Every year, the National Jesuit Honor Society, Alpha Sigma Nu, awards an undergraduate and graduate faculty member, chosen by students, as Alpha Sigma Nu Teachers of the Year. For 2017, the Alpha Sigma Nu Teachers of the Year are Associate professor of psychology and special education at the Graduate School of Education Dr. Paula Gill Lopez and assistant professor of Spanish and Portuguese Dr. Michelle Leigh Farrell.
“I was very surprised that I won the award,” said Lopez. “I have ADHD, which results in executive functioning deficits.” She explained how she used to joke around about how a university professor is probably the worst job for someone with ADHD. However, she has been at the University for 23 years and has worked hard to overcome her constraints caused by her ADHD.
“This award is a tremendous validation,” she said.
When first applying for a job at the University, Lopez said she was offered a job at the University of Connecticut as well.
“I chose Fairfield because of its Jesuit tradition,” Lopez said.
Since she is a woman of faith, she explained how she enjoys participating in spiritual exercises with Fr. Tom Fitzpatrick.
Not only does Lopez credit Fr. Fitzpatrick, but she recognized CAE director Dr. Emily Smith as a positive teaching mentor. “I learn from my colleagues every time I observe them, teach or present and when I co-present or co-teach with them,” she said.
Both Lopez and Farrell spoke highly of their students.
“I love my students and they appreciate our emphasis on cura personalis and also my insistence that they focus on their own self-care in order to thrive professionally as well as personally in a stressful world,” Lopez said.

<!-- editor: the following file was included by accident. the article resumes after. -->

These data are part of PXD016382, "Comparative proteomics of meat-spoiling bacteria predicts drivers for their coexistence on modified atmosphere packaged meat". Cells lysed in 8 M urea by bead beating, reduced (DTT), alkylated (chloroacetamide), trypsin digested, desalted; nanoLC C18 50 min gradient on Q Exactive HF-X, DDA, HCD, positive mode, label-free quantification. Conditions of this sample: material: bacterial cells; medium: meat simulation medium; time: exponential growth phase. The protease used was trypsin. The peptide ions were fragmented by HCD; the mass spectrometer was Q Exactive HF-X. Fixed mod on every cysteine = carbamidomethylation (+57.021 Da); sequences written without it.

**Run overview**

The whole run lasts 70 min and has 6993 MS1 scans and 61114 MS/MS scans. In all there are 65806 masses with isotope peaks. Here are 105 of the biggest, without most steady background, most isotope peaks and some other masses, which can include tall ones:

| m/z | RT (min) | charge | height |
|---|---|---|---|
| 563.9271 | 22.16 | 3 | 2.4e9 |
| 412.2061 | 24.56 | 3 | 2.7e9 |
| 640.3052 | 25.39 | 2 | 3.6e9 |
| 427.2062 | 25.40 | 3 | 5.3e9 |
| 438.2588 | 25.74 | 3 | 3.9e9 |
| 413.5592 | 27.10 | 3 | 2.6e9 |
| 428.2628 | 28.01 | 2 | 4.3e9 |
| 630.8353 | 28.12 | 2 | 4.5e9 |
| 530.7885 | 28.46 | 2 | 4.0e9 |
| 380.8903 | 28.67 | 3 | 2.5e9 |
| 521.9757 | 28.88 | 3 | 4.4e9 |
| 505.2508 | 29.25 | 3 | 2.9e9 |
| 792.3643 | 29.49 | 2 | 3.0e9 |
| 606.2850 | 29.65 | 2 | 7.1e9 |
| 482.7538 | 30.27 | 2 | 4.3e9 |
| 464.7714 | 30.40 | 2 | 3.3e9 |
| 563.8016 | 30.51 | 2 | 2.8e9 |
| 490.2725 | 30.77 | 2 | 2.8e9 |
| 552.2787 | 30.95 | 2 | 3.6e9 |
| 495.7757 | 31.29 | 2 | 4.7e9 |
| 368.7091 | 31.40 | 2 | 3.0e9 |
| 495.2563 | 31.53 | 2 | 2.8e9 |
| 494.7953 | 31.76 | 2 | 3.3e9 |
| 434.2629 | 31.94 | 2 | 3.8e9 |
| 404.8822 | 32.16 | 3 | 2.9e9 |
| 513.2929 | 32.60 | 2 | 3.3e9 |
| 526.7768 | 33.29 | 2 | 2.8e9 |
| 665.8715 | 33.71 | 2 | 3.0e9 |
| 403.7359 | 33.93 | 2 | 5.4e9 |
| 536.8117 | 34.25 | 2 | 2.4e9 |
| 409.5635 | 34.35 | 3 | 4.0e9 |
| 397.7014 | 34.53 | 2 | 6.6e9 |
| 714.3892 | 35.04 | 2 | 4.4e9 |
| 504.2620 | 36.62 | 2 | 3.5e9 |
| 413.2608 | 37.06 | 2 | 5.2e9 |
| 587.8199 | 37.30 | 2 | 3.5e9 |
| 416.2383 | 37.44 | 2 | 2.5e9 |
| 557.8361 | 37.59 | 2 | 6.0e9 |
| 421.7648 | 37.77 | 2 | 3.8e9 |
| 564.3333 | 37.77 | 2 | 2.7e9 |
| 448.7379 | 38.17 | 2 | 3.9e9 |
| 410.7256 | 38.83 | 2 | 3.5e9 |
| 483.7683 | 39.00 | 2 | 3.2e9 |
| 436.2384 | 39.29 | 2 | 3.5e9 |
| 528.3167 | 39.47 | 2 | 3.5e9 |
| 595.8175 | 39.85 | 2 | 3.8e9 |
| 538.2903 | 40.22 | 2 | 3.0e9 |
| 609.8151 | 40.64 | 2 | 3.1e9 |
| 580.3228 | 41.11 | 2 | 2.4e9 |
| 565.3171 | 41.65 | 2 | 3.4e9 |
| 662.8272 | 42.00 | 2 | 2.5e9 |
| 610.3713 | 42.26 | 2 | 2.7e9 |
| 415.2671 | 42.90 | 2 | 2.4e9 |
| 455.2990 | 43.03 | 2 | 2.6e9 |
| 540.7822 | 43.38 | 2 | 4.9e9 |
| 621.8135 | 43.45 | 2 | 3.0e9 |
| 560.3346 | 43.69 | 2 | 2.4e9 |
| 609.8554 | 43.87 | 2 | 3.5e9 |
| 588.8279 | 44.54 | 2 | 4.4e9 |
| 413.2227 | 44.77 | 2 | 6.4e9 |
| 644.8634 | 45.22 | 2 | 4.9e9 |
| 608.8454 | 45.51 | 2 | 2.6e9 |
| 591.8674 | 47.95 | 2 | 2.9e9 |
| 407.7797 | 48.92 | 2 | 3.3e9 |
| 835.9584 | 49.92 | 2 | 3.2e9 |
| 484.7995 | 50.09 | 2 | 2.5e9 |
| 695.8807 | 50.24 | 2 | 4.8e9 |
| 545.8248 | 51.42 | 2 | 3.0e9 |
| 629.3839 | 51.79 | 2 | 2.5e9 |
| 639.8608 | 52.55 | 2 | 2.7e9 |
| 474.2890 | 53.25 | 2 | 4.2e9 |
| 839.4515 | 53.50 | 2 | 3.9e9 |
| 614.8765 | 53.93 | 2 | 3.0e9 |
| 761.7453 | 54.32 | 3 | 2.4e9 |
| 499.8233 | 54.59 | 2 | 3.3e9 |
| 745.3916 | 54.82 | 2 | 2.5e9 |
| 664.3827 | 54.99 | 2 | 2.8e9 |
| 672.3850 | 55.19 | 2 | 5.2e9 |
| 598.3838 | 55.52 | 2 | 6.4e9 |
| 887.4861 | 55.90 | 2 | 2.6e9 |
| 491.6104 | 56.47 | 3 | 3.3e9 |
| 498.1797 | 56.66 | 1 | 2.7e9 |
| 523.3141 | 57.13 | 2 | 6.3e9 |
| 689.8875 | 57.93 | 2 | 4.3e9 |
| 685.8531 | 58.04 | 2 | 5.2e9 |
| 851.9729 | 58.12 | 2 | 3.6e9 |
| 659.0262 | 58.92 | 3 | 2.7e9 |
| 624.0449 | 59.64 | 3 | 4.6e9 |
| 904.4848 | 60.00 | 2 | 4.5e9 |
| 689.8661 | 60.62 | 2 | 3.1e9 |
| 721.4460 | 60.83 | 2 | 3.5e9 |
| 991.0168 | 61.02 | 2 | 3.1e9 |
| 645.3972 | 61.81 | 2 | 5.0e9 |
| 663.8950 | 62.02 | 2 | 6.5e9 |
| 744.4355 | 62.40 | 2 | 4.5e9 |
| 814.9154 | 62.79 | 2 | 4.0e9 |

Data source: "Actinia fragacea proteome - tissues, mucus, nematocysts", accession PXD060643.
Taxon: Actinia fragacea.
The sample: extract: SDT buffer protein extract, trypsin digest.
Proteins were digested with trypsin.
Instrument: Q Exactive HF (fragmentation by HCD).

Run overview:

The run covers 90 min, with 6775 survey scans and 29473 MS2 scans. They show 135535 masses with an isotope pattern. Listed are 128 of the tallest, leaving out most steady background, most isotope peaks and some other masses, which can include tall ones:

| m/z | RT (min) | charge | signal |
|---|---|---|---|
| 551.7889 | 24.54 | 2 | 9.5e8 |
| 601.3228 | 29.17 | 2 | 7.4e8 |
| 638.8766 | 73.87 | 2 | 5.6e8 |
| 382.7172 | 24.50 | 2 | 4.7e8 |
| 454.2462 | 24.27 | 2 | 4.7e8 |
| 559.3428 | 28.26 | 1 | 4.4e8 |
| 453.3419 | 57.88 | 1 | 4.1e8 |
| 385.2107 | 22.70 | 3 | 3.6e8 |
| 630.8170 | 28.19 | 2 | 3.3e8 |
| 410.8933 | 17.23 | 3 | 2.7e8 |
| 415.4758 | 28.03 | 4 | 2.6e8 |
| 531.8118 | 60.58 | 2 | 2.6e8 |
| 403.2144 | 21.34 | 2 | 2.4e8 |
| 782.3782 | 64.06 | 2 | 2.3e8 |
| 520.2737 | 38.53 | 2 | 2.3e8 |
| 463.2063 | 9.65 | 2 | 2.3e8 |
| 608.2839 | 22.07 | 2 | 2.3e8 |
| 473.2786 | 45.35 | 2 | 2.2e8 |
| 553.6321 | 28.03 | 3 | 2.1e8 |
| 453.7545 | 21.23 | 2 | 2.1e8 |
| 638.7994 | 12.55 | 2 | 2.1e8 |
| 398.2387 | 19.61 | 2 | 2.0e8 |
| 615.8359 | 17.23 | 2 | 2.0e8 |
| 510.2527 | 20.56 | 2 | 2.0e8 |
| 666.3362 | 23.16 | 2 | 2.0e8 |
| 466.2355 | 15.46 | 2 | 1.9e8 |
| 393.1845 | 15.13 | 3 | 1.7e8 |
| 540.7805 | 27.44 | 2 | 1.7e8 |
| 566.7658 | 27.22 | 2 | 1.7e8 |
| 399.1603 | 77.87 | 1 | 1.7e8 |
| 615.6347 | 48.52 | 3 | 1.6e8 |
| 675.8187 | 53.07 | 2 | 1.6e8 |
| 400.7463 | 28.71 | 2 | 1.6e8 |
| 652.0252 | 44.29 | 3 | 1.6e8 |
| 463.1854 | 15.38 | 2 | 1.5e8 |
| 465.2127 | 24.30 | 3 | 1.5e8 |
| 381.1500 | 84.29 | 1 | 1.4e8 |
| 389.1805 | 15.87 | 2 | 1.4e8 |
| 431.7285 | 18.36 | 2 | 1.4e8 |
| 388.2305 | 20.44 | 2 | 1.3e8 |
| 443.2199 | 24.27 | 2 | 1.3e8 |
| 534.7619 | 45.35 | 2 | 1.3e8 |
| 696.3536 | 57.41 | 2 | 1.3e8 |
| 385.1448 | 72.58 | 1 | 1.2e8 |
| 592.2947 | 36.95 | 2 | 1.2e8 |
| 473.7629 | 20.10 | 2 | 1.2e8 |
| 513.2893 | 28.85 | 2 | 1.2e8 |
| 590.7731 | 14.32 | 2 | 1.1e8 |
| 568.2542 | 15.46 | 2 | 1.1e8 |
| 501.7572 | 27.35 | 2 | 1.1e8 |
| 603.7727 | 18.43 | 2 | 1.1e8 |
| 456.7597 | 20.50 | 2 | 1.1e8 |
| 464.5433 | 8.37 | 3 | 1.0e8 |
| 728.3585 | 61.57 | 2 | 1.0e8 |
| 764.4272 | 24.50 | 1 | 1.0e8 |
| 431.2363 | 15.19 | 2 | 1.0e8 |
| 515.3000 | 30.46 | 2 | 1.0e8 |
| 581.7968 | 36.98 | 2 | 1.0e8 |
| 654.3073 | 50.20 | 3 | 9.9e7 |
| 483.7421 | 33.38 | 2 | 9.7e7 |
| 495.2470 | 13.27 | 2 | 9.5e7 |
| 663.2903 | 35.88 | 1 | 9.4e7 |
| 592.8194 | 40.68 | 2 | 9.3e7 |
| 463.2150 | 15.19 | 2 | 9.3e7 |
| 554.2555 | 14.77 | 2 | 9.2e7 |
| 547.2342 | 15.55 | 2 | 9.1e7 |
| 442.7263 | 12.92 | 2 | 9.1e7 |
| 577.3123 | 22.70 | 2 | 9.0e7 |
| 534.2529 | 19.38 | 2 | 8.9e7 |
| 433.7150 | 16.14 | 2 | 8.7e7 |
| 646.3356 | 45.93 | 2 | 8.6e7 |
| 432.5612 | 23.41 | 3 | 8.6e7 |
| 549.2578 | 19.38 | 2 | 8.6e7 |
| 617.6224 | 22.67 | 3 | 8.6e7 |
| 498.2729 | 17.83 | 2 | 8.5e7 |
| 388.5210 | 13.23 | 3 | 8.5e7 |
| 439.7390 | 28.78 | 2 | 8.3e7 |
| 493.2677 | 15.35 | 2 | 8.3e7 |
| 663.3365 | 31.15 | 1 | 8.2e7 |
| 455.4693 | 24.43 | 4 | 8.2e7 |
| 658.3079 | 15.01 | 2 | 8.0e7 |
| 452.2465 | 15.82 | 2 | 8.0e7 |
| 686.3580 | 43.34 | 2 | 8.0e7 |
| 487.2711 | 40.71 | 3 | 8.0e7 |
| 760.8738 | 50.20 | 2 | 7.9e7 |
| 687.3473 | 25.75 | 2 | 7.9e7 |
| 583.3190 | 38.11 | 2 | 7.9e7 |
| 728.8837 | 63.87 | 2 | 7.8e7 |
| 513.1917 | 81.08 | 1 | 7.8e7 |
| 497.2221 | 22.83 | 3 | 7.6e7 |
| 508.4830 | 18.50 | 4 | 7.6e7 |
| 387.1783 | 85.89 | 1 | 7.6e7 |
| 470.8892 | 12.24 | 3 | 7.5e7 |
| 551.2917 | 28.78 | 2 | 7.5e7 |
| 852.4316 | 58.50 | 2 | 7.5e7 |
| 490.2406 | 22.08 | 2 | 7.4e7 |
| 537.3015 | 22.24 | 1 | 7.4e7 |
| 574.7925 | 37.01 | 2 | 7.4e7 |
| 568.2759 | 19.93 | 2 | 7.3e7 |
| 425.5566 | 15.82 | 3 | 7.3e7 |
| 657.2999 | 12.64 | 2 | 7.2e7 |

Farrell was touched by the students’ decision to nominate her for the award. “The fact that students nominated and voted for me makes this award powerful,” she said. “My students are some of my most important colleagues and mentors.”
By being presented with this honor, Farrell believes “it was a way to say the work you do in the classroom matters and the students appreciate it.”
She recognizes previous winners, such as the School of Nursing’s Dr. Jenna LoGiudice and professor of chemistry Dr. Aaron Van Dyke, as inspirations due to their involvement in campus life, research, faculty service and compliments from students.
“I am proud to be a professor at Fairfield,” Farrell said. “I know that part of my work here is to convince others to take these opportunities: to take a language, to take one of the many literature and culture courses that we teach and to see life from a different perspective.”
These professors will be formally recognized next semester on Oct. 22 at 3 p.m. in the Regina A. Quick Center for the Arts.